When Blaine resident Trudy Hall answered her phone early last week and heard a male voice on the other end asking for help from his grandmother, she thought something might actually be wrong.
Hall has 14 grandchildren, so this call did not seem out of the ordinary at first. What made this one stand out in Hall’s mind, though, was that the caller only referred to himself as Hall’s “favorite grandson.”
The caller told Hall he was in Mexico and needed some money to get back home. At this point, Hall knew something didn’t add up – he said Mexico, but her caller I.D. showed a number from Toronto. After Hall asked again for his name, the unidentified man hung up.
A few minutes later, the same man called back again telling Hall it was her favorite grandson. Hall played along for a bit and asked, “Which one? I have lots of favorites.”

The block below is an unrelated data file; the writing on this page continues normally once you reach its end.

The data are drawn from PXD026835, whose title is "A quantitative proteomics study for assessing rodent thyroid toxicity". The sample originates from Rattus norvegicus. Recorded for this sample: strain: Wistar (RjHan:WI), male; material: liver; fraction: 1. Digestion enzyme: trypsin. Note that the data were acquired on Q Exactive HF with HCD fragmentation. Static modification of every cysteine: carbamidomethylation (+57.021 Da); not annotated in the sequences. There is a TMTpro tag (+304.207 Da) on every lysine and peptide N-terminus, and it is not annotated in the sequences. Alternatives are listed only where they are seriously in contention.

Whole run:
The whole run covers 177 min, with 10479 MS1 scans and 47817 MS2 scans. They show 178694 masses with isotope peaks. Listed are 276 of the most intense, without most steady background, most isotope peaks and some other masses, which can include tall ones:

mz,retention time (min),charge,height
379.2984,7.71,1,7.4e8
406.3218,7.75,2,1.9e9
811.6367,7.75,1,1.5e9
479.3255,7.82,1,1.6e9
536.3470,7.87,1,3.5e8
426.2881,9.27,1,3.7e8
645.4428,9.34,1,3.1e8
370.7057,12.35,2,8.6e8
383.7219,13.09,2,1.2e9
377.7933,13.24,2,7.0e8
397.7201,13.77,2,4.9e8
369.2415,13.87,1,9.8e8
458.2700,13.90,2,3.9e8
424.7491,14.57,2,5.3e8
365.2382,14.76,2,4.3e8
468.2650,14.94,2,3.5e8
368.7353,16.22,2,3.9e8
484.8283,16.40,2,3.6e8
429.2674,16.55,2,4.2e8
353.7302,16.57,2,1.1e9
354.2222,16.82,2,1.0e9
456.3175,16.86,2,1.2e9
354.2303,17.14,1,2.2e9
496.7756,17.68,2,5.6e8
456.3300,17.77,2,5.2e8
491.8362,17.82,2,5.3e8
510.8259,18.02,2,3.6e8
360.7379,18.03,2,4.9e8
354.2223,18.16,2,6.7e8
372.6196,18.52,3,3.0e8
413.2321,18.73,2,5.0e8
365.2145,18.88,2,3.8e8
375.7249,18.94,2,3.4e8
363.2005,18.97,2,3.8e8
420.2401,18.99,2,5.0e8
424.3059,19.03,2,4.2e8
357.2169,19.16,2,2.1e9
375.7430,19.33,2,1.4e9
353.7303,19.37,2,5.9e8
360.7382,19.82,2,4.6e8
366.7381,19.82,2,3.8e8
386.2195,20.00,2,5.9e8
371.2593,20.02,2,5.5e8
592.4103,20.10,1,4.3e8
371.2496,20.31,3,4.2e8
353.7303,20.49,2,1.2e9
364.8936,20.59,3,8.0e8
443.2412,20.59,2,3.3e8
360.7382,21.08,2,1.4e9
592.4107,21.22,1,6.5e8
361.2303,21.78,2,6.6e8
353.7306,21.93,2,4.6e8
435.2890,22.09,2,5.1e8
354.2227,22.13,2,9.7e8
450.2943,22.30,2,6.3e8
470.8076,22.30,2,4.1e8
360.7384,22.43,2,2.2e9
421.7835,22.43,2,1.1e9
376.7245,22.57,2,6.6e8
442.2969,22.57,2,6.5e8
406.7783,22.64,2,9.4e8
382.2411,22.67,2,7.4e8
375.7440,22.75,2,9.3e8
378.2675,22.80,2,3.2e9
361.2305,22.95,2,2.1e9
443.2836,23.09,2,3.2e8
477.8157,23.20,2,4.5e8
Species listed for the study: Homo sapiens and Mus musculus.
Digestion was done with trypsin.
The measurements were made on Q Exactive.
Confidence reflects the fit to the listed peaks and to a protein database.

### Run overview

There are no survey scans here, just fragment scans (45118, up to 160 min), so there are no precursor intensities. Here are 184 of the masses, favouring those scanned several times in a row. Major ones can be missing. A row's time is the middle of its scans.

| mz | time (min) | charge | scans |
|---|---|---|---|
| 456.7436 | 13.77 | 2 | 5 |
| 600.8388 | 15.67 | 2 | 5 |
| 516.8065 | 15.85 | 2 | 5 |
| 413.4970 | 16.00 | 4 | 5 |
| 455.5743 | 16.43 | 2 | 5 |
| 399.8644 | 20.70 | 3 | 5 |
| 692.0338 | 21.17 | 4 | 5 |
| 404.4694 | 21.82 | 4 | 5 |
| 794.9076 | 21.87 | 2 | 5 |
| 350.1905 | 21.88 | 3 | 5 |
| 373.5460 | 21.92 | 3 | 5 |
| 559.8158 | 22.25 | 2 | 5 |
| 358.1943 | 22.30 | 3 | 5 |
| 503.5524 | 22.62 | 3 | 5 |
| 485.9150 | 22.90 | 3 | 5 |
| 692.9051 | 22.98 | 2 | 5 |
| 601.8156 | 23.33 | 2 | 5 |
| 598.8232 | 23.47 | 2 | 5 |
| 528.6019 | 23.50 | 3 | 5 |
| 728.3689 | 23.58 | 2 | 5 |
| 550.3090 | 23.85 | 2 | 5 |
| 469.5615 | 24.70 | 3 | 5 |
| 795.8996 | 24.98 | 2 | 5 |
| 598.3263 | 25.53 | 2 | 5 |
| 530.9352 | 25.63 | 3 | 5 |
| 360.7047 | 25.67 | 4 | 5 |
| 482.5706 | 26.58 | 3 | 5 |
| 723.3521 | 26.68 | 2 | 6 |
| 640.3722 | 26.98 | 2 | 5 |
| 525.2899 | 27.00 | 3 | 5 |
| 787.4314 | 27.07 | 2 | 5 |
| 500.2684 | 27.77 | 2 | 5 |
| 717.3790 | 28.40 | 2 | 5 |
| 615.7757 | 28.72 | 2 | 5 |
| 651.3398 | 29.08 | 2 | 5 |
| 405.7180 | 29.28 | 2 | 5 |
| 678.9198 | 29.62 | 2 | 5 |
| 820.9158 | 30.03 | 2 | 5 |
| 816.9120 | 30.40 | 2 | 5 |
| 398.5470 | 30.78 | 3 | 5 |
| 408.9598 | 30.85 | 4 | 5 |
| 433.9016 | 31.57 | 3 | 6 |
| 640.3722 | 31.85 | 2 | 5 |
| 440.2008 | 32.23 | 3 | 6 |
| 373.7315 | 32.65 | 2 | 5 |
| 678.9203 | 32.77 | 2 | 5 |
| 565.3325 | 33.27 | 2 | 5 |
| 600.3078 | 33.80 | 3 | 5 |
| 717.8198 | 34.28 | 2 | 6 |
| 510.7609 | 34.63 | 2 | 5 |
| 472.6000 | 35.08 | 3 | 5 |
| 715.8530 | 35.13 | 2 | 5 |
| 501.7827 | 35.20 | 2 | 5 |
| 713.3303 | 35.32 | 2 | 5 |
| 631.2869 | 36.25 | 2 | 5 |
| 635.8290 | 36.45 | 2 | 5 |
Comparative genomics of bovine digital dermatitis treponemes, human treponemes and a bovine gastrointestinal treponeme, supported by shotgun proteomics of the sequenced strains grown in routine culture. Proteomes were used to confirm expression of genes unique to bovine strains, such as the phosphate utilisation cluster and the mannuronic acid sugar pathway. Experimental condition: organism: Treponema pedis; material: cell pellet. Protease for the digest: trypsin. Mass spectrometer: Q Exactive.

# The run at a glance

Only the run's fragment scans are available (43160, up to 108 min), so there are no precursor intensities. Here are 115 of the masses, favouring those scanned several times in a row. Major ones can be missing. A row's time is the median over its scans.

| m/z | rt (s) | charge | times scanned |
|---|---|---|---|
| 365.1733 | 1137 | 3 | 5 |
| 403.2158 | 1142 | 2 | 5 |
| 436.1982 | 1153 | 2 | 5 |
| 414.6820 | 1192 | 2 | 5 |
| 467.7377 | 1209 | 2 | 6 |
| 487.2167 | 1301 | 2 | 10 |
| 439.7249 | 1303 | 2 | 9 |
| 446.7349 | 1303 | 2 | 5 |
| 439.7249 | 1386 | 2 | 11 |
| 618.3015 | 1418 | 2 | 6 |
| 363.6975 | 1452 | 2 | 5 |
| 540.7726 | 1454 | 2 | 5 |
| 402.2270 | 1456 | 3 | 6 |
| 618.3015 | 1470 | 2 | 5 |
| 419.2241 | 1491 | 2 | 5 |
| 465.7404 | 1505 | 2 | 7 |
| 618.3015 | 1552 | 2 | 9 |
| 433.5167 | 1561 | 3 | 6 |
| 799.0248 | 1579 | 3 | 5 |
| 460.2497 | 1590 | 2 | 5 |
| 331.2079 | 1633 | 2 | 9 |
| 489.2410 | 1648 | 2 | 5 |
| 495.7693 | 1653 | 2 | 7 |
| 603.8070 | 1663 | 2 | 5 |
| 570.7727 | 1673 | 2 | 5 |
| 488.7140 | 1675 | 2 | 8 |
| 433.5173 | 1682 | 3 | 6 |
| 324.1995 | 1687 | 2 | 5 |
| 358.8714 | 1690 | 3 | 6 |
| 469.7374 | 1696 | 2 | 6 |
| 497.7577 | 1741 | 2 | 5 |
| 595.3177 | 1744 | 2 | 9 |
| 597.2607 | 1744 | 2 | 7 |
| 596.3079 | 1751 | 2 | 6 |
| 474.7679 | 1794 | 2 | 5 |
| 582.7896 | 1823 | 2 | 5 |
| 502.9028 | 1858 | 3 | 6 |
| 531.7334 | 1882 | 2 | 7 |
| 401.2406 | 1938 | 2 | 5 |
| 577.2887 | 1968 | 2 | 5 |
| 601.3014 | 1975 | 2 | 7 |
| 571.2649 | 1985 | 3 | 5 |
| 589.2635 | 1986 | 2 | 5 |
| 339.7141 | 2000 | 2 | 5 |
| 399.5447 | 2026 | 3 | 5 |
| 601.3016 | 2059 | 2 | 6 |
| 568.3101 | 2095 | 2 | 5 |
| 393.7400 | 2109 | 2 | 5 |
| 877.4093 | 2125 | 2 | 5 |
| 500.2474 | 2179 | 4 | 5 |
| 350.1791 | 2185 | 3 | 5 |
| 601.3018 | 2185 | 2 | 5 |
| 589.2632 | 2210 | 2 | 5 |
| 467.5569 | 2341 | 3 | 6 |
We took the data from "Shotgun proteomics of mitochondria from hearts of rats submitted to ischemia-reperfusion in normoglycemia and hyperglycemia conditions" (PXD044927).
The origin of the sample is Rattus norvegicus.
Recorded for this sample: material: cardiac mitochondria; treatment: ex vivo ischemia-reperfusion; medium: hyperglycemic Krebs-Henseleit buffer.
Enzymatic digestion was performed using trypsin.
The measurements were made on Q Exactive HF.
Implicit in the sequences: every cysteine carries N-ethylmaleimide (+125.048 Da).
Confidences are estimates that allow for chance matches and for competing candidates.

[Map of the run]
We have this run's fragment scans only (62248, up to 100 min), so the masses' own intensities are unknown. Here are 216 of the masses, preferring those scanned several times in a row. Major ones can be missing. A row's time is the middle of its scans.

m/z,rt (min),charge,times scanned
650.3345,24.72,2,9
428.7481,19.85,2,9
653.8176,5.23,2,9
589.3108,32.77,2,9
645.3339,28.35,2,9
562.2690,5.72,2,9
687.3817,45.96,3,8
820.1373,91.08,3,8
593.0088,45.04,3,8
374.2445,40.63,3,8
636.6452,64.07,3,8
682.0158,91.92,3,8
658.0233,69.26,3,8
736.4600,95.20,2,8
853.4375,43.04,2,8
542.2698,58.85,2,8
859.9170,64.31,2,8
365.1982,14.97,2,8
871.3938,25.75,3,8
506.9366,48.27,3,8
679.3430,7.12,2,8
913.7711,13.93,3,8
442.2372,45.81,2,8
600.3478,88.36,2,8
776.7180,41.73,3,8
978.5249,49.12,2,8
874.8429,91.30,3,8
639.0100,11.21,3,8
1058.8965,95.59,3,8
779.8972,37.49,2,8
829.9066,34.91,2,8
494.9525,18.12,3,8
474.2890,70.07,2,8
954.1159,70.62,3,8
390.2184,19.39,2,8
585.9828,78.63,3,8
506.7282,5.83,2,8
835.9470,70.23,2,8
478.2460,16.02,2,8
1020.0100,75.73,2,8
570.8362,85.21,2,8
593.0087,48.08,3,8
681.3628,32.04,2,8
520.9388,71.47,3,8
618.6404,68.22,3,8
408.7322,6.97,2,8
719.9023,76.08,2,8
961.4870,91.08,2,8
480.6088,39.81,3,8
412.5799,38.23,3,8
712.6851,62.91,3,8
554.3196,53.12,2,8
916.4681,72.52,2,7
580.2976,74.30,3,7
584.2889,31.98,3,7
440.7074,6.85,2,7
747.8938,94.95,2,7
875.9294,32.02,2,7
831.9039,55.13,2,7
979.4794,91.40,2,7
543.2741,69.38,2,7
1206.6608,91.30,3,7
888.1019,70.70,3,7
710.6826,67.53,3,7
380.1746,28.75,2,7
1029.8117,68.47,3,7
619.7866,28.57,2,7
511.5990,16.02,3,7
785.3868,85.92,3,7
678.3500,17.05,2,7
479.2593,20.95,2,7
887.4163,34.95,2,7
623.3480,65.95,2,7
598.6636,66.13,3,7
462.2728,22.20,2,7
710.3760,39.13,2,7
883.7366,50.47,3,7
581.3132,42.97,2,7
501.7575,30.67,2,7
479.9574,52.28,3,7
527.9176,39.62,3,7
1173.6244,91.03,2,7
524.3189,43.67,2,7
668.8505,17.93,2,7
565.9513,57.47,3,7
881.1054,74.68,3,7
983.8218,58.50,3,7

This time, Hall heard someone in the background coaching the man on the phone. Hall told the man on the phone that she thought she was being scammed, and immediately heard a voice whisper “hang up, hang up!” and then the click of the phone in its cradle.
Hall called the police to report this attempted scam but was informed the police could not do anything unless the scammers had actually extracted money from Hall. She said the police were understanding, though, and were glad to hear she didn’t fall for it.
“I just thought someone should know about it,” Hall said.
Blaine police administrative manager Lisa Moeller said these sorts of calls are fairly common but police have not seen any major recent increases.
Moeller said the police cannot take any action unless someone has lost money as the result of one of these calls, but she did caution against giving any financial information to strangers over the phone or through any other medium.